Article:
SGPC Asked To Phase Out Harmonium From Golden Temple, Know The Significance Of The Instrument


New Delhi: Water pond, people with covered heads, and a shiny golden structure in between is what most people will think of when they hear about the Golden Temple or the Sri Harmandir Sahib. Apart from this, ample footage, videologues, and other TV shows have also associated the picture of black-turbaned sikh men — called ragi jathas — singing devotional songs accompanied by harmonium with the Golden Temple. But is it the time that harmoniums will go on mute at this holy place?

The Akal Takht Jathedar Giani Harpreet Singh has asked the Shiromani Gurudwara Prabandhak Committee (SGPC) to phase out the house of harmonium within three years and replace it with more traditional string instruments, as per a report by the Print.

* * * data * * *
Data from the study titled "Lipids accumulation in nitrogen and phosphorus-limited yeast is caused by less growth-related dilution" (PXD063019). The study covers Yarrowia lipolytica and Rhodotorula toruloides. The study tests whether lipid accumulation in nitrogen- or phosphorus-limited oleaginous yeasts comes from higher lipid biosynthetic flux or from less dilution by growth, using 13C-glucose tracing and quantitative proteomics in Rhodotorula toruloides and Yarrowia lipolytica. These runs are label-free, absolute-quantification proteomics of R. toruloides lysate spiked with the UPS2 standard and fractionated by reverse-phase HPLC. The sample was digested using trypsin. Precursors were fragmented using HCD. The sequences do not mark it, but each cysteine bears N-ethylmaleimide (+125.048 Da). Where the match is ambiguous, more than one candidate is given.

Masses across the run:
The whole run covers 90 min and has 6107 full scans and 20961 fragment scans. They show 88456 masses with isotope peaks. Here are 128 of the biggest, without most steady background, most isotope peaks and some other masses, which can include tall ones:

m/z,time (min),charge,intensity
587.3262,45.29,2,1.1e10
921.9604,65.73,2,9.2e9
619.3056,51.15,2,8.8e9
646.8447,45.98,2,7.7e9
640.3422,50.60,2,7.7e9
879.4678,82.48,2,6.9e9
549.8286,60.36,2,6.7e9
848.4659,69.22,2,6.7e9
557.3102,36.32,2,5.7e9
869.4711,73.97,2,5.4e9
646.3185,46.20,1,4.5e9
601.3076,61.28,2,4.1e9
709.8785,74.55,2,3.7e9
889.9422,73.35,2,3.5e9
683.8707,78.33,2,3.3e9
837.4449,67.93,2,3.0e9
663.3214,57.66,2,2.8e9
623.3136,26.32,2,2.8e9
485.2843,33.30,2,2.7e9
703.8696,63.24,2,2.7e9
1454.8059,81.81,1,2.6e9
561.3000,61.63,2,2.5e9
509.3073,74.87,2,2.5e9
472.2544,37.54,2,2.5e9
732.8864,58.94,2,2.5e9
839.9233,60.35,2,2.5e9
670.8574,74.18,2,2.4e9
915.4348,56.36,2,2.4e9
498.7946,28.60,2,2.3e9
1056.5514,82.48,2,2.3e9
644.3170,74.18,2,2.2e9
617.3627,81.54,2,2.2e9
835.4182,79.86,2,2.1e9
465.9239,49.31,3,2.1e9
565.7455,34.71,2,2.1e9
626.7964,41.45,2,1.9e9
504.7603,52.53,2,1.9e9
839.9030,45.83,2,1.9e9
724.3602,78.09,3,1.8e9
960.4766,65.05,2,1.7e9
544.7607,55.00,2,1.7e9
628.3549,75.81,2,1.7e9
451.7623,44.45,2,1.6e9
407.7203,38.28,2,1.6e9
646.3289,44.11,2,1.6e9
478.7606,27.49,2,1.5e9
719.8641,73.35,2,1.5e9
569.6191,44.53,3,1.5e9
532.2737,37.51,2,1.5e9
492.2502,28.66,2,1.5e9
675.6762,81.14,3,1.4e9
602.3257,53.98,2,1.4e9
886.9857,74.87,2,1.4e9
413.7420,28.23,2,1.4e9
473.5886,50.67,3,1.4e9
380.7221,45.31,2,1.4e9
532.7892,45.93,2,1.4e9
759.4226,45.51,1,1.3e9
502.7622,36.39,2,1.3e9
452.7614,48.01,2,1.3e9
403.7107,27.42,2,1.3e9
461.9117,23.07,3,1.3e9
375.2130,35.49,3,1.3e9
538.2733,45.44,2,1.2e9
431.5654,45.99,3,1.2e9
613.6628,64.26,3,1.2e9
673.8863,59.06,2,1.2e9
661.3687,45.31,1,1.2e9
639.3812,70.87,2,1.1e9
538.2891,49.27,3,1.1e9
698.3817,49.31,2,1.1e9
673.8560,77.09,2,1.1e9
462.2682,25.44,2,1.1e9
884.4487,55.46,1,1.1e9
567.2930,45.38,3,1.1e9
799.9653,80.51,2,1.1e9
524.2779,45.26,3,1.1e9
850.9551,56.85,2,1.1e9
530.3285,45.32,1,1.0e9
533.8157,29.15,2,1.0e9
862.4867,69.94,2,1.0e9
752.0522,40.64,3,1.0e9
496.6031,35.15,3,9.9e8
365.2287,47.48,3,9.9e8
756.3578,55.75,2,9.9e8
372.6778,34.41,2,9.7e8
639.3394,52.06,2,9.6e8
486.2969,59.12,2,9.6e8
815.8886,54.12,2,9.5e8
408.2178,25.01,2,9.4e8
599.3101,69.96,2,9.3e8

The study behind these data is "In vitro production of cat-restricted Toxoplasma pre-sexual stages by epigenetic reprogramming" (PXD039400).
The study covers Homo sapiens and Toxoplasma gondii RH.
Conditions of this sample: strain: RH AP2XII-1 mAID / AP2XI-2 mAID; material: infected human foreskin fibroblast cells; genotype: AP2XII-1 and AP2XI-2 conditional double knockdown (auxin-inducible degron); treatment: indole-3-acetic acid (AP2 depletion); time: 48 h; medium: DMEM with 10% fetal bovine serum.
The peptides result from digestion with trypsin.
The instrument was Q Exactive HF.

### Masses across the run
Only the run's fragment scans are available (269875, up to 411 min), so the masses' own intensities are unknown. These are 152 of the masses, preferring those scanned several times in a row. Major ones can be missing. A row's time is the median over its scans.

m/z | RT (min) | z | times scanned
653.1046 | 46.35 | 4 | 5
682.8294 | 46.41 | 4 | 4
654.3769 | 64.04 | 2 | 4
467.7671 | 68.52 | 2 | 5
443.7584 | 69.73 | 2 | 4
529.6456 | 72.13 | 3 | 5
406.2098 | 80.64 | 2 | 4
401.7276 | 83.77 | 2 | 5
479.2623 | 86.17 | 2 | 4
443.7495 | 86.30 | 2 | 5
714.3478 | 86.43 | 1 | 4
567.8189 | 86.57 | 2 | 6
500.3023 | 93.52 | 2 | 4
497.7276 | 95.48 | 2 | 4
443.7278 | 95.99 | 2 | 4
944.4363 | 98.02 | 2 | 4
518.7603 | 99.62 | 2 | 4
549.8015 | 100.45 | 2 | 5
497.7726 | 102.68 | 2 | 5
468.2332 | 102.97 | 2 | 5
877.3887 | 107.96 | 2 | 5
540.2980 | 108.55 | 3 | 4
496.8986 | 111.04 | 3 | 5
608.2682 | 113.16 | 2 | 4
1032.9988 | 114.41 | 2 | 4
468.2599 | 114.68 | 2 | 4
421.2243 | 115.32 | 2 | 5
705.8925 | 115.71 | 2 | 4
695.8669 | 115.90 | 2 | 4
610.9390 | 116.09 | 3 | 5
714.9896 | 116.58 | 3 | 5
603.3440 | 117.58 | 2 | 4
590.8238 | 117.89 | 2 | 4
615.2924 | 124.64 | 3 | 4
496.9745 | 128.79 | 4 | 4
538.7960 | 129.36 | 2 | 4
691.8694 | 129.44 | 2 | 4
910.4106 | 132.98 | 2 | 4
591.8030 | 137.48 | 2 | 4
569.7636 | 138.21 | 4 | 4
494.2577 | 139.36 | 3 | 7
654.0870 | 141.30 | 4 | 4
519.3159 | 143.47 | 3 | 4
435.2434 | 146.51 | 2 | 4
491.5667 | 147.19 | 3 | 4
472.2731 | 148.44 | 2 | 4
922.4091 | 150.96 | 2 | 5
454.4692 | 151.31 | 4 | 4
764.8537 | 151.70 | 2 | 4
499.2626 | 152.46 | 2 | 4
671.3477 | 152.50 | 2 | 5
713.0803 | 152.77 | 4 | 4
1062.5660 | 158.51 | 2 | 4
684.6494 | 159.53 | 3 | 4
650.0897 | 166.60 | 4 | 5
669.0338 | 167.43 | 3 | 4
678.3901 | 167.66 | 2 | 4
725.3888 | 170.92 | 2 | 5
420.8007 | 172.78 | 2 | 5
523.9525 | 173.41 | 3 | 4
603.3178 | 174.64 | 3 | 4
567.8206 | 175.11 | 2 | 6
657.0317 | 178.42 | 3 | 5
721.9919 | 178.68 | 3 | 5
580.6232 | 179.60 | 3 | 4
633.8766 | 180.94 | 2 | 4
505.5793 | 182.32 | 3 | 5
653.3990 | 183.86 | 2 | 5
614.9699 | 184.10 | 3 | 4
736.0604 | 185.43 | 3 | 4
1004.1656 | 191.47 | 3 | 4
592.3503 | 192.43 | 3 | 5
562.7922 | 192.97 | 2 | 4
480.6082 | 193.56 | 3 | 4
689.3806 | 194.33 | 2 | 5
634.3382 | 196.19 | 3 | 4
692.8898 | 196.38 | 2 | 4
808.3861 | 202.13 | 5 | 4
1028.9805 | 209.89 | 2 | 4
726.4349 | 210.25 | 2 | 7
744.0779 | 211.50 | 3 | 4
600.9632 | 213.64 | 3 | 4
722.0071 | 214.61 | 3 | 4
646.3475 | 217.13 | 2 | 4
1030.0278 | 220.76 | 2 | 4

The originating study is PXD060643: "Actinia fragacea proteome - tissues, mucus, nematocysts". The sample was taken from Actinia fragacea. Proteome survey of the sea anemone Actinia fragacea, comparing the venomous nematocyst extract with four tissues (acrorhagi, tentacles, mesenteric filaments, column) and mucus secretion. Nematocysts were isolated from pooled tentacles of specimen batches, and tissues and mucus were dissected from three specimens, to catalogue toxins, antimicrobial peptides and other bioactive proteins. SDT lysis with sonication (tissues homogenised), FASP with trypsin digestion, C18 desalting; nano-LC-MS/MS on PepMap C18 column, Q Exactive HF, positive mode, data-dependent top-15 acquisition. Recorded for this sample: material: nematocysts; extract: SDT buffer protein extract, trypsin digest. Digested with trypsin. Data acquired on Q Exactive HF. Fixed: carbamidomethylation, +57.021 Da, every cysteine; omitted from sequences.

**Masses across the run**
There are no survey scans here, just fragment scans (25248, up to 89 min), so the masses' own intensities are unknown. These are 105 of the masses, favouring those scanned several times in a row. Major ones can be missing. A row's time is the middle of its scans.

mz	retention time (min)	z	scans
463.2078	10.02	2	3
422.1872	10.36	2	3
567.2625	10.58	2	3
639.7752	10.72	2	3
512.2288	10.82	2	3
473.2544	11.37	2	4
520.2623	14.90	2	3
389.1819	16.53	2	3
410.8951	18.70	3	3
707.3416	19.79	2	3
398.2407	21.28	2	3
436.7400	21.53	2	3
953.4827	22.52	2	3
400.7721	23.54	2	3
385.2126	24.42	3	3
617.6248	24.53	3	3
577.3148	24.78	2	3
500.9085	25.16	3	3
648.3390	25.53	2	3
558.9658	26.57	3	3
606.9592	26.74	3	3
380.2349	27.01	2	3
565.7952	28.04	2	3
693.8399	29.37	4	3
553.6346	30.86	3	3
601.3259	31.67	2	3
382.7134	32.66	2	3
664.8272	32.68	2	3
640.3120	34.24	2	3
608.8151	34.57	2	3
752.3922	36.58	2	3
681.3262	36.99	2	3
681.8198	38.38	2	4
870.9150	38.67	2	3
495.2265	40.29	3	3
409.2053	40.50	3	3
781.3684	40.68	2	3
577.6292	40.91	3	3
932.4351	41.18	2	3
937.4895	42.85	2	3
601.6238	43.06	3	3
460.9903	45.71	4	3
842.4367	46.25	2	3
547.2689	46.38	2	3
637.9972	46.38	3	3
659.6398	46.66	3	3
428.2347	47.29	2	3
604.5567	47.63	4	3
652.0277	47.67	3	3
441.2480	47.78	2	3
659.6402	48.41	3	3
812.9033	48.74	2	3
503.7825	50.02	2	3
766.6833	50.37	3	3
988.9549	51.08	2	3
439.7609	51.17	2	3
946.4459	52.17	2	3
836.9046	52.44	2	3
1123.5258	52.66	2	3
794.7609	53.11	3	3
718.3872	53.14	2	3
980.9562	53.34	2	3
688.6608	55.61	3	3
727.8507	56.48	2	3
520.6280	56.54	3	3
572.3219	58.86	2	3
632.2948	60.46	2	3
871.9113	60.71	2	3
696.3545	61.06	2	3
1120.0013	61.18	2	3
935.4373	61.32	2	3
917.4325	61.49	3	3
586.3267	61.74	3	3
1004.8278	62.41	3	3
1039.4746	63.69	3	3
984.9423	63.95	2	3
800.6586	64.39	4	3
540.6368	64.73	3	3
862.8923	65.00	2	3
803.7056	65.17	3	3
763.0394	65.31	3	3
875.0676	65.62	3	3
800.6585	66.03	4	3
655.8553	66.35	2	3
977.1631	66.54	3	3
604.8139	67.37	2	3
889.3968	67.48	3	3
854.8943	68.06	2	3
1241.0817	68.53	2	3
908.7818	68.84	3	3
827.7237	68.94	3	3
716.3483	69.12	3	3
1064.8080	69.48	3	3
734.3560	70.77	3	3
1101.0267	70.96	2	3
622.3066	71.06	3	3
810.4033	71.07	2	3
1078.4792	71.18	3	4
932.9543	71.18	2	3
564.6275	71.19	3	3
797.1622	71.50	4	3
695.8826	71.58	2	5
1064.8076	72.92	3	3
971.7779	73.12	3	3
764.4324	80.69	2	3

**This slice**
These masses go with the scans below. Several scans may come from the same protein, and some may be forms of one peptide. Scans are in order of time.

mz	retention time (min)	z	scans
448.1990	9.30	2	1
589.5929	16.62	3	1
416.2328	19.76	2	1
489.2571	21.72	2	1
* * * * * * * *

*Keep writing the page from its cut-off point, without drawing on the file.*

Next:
The reason given by the Takht is that harmonium is an instrument with colonial roots therefore not an appropriate instrument for Gurbani. 

The harmonium in its current form may give out a hint that it originated in India, but the fact is that it was developed and patented in France by Alexandre Debain in 1840 and was used to play in church.

This wind instrument travelled to India with Britishers which was given a new life by an Indian musician, Dwarkanath Ghosh, who owned a manufacturing unit for musical instruments. 

“The foot-operated bellows beneath the keyboard in the European harmonium were replaced by the hand-operated bellows at the rear. Drone knobs were added to the instrument to produce harmonies in Indian classical music. A scale-changing technique was also added to the Indian version of the instrument,” states the above mentioned report. 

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